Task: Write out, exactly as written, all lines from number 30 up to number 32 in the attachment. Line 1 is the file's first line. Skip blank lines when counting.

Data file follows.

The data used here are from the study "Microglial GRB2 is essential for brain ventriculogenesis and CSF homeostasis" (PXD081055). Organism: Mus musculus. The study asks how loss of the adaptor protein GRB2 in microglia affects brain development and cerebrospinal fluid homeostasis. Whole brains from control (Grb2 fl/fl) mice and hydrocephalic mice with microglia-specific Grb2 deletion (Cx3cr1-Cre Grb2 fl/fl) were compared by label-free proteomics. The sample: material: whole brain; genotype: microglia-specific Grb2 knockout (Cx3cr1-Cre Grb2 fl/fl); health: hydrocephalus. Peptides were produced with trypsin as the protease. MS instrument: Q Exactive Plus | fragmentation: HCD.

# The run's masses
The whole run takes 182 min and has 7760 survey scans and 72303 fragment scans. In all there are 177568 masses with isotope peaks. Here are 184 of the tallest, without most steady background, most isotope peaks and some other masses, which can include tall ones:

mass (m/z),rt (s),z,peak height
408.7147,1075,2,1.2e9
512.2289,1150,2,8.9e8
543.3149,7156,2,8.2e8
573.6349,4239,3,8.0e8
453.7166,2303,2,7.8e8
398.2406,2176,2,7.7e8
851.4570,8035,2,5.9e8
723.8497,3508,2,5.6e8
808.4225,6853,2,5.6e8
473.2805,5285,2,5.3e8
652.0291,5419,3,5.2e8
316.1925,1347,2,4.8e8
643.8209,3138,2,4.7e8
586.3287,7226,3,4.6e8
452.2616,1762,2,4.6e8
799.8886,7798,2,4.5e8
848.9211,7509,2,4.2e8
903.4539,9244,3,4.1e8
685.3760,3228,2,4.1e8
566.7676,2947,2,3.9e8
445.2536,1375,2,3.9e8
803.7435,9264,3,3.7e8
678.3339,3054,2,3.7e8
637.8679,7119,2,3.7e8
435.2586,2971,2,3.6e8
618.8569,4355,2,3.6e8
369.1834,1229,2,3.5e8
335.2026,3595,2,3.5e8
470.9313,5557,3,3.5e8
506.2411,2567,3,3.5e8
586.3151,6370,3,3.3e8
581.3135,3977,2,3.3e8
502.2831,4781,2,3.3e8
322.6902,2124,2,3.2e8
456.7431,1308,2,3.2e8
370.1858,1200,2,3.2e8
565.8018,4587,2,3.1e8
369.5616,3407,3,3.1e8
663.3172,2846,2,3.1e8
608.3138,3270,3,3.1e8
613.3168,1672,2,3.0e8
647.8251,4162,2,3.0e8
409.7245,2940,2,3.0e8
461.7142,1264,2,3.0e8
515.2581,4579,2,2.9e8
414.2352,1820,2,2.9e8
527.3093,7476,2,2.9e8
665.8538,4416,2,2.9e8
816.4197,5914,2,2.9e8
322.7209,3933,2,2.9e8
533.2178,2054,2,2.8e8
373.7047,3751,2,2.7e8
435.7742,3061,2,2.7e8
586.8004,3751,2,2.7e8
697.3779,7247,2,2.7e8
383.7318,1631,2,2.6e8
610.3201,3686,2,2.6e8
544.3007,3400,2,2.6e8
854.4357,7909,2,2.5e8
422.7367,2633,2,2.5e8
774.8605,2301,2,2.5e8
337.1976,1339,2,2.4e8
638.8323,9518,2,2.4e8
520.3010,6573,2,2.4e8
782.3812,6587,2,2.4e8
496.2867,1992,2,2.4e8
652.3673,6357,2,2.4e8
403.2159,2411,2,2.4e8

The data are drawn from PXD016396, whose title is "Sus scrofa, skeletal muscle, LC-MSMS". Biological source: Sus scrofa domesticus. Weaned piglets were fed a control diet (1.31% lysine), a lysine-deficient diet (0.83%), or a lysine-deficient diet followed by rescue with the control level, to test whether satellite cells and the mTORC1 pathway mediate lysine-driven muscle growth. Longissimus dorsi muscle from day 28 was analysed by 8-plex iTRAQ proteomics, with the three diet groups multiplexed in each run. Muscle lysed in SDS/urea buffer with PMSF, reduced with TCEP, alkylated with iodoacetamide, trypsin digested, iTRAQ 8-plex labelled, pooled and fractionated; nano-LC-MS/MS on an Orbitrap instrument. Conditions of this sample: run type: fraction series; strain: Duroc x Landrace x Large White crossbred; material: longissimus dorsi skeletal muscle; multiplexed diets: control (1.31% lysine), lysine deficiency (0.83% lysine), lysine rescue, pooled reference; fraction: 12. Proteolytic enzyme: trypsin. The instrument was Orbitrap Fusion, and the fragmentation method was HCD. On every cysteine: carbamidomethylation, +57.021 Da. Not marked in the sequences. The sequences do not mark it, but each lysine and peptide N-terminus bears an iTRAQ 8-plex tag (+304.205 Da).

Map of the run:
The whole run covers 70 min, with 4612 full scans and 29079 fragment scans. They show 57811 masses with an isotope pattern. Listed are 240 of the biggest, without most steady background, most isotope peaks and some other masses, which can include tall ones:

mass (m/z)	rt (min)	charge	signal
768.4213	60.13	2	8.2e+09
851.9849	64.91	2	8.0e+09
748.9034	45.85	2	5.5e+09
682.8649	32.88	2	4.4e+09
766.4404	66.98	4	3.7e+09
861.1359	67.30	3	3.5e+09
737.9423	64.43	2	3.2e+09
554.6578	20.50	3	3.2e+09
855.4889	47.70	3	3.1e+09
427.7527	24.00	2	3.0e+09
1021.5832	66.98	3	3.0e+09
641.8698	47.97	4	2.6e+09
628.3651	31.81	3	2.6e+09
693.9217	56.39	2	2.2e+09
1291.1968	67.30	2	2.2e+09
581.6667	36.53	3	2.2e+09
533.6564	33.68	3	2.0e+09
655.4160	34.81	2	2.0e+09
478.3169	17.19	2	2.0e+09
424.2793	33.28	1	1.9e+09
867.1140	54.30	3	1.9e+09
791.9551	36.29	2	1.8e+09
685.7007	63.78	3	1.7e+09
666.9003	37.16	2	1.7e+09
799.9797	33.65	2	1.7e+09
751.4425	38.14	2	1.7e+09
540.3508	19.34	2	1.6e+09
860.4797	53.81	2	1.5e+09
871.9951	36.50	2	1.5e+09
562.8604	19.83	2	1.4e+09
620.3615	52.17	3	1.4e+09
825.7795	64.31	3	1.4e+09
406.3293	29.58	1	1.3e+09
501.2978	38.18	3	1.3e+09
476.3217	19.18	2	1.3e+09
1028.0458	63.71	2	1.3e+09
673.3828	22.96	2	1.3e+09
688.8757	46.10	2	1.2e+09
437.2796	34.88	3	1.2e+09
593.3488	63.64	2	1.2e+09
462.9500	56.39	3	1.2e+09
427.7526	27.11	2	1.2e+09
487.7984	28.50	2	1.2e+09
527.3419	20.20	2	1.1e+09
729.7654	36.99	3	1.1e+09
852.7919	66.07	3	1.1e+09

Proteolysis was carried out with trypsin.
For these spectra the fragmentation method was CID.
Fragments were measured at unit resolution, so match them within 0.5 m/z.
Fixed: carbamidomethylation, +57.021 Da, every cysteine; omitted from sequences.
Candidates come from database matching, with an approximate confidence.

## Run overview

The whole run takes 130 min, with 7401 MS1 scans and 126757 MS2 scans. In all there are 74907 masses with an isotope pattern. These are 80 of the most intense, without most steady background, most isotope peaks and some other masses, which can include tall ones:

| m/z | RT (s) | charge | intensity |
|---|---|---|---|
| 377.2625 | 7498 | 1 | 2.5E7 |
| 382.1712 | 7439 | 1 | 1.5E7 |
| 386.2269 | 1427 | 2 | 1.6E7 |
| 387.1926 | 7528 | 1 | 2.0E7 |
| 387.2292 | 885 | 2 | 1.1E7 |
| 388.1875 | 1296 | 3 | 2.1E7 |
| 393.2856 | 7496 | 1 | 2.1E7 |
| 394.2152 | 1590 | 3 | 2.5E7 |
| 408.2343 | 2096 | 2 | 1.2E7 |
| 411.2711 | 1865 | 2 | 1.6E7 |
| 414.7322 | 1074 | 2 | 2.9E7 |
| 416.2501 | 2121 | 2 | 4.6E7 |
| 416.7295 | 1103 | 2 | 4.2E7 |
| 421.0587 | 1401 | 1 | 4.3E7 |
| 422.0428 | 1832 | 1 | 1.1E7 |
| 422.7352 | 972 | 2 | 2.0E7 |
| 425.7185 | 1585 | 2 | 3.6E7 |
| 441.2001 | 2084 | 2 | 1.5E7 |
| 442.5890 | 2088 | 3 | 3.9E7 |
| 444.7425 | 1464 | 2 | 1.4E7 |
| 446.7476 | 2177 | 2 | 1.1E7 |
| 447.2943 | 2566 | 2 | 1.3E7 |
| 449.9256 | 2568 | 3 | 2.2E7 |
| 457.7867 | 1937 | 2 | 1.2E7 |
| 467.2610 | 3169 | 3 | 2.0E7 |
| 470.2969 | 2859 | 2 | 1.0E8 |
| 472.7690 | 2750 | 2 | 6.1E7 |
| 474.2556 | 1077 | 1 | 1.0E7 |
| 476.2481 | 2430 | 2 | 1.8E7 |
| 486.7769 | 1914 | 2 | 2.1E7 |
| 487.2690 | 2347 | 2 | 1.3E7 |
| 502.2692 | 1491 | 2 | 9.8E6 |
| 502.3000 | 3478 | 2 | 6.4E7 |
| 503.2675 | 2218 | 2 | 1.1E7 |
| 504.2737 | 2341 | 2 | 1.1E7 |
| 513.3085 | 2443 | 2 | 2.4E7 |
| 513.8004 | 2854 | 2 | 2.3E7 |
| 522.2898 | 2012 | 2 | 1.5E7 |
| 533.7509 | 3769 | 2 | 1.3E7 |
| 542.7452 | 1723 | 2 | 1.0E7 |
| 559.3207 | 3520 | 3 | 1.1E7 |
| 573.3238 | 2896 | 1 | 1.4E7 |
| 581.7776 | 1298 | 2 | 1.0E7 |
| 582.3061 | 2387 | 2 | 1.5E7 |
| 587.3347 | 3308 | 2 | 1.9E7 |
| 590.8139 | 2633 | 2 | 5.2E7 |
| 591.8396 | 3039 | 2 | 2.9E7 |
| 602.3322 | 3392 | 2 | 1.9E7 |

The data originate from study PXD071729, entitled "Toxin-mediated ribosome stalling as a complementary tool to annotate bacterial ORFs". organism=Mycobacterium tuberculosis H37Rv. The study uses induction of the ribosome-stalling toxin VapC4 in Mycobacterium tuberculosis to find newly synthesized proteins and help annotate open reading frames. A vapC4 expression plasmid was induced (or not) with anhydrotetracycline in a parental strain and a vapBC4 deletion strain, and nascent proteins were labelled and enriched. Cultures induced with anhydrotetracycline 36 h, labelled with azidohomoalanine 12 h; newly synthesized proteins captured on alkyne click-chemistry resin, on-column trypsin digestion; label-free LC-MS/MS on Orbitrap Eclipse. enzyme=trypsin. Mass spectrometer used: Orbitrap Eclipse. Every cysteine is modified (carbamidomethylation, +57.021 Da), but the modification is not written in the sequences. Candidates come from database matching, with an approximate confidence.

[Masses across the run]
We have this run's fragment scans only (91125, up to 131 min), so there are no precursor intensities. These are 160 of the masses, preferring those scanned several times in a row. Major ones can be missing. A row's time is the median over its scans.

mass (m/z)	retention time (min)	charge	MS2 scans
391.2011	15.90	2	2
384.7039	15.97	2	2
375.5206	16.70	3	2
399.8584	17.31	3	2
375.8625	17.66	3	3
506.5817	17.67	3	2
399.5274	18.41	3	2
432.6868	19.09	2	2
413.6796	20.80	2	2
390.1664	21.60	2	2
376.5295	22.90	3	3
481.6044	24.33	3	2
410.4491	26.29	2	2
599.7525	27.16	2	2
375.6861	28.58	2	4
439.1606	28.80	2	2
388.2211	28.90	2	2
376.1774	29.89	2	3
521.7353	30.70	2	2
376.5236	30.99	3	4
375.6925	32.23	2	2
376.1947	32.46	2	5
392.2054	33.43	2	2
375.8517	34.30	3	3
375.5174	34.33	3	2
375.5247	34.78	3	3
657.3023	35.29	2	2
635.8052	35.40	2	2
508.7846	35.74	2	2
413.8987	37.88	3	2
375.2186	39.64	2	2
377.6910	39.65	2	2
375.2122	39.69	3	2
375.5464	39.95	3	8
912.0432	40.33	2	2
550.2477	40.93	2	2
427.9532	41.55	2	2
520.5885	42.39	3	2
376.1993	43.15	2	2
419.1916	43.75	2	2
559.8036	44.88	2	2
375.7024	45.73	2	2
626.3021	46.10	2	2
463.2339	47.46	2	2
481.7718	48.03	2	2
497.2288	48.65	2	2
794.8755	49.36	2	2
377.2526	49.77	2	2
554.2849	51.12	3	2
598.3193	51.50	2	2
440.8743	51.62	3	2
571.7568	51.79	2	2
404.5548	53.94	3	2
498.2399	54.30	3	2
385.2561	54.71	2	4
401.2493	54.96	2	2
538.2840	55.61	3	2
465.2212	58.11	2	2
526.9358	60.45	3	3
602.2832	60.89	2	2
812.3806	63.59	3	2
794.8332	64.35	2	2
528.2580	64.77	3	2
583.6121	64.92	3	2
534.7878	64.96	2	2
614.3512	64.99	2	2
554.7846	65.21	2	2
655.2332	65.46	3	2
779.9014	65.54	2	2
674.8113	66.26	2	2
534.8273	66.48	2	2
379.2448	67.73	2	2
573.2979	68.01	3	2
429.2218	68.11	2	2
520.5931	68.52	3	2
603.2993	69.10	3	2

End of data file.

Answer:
618.8569,4355,2,3.6e8
369.1834,1229,2,3.5e8
335.2026,3595,2,3.5e8